Having recently discovered python, I attempted to write a simple logger. Data is read from a device, processes, displayed and stored on disc. Those different tasks belong to different modules, of course.

What appeared to be cool at the time, was to provide command-line interface to each module, as explained here: https://docs.python.org/2/tutorial/modules.html#executing-modules-as-scripts

The result is tat although the program as a whole uses import x and the uses the classes in the modules, the modules can be used form the command line as well. For example, invoking hw_comm.py would open the default device with default options and stream to stdout. Also plot.py expects data form stdin and draws a plot.

I can see a ton of advantages to this design, such as

  • easy to debug
  • easy to adapt for different use cases
  • easy to test
  • provides immediate value to the end user, long before the project is finished.

I have read only a few thousand lines of python yet, but haven't seen this approach (modules as both importable classes and stand-alone scripts) elsewhere. Why would be that? Is the extra work to support this format too much for an enterprise project? Or maybe, unlike my tiny project, business scale projects can not easily support this behavior, with hundreds of modules doing different things just to accomplish one complex goal together?

  • Python has an interactive interpreter. If I need to use a module interactively I can just use the interpreter. You're not going to get anything remotely complicated done from the command line, where you'll either perform a simple sequence of statements or invent a new language just to do what you can already do from Python.
    – Doval
    Sep 19, 2014 at 11:57
  • @Doval, my impression is that by in/outputting data in form of text tables, other utilities can be used to process the data, e.g. cut to get only one column. Source. Doing so from the python interpreter would require typing the code that invokes the class, each time.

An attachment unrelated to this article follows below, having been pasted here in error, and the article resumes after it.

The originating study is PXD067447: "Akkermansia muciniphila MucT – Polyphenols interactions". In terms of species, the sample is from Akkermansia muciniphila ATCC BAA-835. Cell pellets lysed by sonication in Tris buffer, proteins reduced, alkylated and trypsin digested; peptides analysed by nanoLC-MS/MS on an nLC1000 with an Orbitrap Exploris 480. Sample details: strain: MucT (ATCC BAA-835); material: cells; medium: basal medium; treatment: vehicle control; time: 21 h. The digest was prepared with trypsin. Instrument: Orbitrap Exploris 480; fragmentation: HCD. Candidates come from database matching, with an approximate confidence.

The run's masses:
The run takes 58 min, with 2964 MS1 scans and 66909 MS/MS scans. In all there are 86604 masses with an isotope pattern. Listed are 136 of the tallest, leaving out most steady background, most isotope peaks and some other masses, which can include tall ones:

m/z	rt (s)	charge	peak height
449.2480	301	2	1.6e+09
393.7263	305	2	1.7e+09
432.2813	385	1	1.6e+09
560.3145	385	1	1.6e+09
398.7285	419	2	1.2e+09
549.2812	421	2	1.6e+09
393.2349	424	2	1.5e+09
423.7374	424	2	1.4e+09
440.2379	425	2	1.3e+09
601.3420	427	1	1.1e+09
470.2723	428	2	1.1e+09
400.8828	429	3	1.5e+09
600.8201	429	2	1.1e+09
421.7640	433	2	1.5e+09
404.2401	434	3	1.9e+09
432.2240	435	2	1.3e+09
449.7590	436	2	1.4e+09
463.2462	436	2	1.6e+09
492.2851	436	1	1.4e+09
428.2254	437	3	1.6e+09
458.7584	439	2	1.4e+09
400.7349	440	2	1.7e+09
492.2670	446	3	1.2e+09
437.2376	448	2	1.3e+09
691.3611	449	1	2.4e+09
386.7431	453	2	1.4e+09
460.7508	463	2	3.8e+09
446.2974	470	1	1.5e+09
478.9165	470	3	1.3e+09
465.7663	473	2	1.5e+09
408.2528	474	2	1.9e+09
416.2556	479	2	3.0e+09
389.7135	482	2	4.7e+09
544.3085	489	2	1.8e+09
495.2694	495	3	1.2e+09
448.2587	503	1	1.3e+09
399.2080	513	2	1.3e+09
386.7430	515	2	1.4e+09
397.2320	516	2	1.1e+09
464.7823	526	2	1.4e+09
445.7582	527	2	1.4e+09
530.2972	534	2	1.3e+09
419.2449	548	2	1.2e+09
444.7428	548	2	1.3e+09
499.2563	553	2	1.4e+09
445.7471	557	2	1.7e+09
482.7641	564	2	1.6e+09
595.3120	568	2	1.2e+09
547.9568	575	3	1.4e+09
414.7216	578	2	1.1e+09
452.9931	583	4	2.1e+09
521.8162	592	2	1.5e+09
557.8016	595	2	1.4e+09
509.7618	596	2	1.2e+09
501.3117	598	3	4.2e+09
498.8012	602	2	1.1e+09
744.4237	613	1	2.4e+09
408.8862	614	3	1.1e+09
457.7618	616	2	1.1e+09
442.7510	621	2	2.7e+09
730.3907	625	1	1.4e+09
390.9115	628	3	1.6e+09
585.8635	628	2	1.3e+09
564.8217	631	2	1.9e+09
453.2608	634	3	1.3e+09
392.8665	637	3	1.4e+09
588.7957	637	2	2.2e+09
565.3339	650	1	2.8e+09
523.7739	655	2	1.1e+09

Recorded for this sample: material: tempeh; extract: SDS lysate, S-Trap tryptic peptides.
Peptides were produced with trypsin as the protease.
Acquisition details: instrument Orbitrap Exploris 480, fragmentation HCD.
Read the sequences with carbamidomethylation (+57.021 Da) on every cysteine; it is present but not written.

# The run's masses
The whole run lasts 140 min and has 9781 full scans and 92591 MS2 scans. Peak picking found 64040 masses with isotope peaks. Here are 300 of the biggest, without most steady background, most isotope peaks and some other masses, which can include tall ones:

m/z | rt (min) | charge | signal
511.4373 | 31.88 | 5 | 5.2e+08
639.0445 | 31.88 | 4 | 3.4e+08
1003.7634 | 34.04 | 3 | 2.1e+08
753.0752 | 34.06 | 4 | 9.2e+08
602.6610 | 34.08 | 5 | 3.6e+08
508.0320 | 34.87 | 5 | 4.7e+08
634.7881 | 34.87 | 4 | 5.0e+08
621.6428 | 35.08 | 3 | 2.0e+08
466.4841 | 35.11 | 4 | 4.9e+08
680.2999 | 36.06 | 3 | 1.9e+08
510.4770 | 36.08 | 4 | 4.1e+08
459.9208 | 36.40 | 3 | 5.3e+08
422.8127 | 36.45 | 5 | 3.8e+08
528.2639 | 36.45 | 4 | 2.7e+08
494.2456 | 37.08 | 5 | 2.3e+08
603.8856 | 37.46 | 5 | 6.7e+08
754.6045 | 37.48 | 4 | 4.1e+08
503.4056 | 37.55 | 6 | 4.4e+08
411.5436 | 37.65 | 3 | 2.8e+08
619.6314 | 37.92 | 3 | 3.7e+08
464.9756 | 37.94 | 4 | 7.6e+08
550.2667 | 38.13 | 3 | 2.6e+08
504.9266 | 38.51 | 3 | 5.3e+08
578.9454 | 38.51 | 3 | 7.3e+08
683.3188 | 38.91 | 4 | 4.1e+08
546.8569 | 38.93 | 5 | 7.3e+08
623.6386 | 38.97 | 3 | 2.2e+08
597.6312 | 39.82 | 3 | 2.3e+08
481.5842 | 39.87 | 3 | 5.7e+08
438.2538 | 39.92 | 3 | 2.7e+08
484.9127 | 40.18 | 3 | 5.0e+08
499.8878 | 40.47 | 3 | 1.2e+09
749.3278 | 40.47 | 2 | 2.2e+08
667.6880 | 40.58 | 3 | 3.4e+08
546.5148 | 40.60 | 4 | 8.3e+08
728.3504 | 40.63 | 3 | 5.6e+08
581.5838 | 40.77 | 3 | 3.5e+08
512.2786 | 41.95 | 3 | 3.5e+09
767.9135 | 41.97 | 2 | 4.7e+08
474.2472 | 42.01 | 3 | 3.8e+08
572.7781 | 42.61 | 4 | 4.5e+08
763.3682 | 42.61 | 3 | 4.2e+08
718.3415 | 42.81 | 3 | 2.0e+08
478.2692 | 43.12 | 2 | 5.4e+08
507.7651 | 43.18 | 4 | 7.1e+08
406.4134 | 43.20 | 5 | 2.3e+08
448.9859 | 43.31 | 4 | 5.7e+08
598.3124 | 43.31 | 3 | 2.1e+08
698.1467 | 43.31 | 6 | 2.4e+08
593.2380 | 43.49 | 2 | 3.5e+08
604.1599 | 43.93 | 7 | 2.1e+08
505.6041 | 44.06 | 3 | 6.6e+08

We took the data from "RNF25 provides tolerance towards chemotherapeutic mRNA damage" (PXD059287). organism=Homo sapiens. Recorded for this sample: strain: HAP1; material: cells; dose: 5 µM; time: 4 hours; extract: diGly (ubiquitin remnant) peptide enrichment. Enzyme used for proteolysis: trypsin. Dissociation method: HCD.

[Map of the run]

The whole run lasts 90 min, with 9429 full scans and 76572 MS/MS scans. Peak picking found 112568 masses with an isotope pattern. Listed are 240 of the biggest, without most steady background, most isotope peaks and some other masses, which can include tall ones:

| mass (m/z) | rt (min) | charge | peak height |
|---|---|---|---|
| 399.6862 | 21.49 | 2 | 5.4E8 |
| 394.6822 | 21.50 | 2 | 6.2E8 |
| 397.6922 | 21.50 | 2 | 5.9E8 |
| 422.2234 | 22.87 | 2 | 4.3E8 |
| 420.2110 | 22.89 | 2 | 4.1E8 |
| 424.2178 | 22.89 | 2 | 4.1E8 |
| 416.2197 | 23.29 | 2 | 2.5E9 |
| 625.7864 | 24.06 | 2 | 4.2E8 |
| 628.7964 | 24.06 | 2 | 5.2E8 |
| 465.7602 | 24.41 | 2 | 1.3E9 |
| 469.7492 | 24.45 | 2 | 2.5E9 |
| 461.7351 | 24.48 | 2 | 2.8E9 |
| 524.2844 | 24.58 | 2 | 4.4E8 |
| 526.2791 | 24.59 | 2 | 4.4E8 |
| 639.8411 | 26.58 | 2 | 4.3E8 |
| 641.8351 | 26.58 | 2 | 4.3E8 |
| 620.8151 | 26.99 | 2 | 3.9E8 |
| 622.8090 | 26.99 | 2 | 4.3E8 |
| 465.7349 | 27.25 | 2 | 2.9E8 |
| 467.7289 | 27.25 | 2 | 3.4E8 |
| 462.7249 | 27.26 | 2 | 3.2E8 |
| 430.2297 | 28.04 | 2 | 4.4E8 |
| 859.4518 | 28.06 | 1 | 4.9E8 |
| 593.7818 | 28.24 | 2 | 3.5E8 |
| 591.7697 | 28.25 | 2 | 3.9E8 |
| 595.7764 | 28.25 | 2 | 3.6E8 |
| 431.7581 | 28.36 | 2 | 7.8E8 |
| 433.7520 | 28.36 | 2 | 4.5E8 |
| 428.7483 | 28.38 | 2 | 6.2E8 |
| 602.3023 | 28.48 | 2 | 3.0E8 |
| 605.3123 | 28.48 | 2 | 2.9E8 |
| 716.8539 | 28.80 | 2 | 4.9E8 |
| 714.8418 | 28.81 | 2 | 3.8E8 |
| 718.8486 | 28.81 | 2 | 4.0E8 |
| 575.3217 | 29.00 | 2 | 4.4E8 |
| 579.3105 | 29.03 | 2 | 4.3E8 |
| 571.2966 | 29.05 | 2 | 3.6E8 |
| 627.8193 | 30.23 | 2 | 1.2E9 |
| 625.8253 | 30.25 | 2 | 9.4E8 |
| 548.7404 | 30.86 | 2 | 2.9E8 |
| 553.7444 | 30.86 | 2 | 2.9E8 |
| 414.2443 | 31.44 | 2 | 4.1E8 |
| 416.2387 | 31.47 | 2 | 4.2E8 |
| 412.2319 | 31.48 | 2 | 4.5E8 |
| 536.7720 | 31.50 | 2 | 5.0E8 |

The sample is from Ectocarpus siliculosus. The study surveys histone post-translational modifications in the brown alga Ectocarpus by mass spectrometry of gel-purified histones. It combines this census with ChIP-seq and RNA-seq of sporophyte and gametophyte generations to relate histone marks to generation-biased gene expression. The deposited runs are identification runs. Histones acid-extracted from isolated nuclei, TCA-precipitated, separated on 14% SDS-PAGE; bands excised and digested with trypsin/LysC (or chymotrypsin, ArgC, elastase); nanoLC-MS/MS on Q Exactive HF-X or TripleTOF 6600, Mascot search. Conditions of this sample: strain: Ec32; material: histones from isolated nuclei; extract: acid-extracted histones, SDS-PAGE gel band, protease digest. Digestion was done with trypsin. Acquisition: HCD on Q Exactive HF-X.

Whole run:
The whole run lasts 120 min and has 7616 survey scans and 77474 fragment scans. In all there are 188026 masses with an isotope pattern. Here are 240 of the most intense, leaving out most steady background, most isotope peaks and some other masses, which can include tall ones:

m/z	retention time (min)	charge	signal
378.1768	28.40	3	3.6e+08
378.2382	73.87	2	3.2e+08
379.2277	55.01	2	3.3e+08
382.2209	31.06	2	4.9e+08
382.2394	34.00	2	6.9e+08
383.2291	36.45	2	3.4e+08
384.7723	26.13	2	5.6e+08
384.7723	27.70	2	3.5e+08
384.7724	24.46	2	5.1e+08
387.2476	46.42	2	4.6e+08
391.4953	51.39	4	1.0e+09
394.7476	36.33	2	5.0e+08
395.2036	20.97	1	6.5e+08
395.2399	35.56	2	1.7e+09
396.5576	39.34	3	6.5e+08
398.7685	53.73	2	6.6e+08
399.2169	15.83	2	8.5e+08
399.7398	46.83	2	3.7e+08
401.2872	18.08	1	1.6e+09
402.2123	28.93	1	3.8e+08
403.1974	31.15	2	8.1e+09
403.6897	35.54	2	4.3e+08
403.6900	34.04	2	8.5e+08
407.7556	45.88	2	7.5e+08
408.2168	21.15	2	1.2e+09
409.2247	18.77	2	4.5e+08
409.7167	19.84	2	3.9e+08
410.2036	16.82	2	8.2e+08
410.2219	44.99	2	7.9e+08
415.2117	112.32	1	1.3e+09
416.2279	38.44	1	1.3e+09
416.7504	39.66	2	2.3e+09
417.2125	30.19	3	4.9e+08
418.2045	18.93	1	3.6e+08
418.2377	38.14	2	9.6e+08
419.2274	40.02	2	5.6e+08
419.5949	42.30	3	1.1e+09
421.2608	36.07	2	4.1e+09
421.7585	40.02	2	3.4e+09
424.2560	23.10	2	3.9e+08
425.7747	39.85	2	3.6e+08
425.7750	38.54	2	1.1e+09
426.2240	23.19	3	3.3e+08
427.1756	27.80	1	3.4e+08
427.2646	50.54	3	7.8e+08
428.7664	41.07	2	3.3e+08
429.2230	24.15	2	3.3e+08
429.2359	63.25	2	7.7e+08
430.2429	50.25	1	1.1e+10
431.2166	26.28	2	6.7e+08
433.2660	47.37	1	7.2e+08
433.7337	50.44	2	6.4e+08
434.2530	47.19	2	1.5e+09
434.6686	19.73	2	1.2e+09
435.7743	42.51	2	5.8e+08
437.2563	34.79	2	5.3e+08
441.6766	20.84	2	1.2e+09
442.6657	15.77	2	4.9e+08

– Vorac
    Sep 19, 2014 at 12:27
  • Doing so from the python interpreter would require typing the code invoking the class, each time. I'm not sure I see the problem.
    – Doval
    Sep 19, 2014 at 12:31
  • @Doval, let's say the module contains a single fascade class. Let's say that after if __name__ == "__main__": there are 10 lines, that use this class in a default way. Now using the module can be as simple as python hw_comm.py. If those lines weren't there, one would need to invoke the python interpreter and type those 10 lines. Furthermore, invoking other commands would be more cumbersome than in Bash.
    – Vorac
    Sep 19, 2014 at 12:50
  • I still don't see the issue. You could just as easily put those 10 lines in a function. I don't see how you can possibly argue that doing things from inside the same language your code is written in is going to be more cumbersome than using Bash to invoke a script that parses strings that eventually leads to some code being run.
    – Doval
    Sep 19, 2014 at 13:07

3 Answers 3


The benefits of being able to execute a module from the command line are clear, as you outline.

However, what are the benefits of this functionality lying in the module itself? That is not so clear. You could easily accomplish the same thing with a simple wrapper script that called the module. This would be no more work to code and just as convenient to use.

And, in my mind, it is better to logically separate the module from code that uses the module.


Using an if __name__ == "__main__" block to run a few quick tests is not unusual - you can even find it in the standard library.

However, if you intend to distribute your package as a command-line app, users generally expect there to be one entry point to the executable. (Imagine how hard rm would be to use if, instead of adding a -r flag to recurse directories, you had to type rmdir, a completely different command).

In Python-land we generally achieve this using a single main script which imports the package's internal modules and calls different functions as required.


The reason you don't see this more often is that having a file be both a module and a script doesn't work well except in simple cases. The primary reason is that as a system get more complex you end up with more modules, and at some point the __main__ script will get imported, and at that point you then have two copies of that module in memory -- once as sys.modules['__main__'] and once as sys.modules[actual_name]. At that point weird errors start happening and if you don't know what's going on you can lose hours figuring it out.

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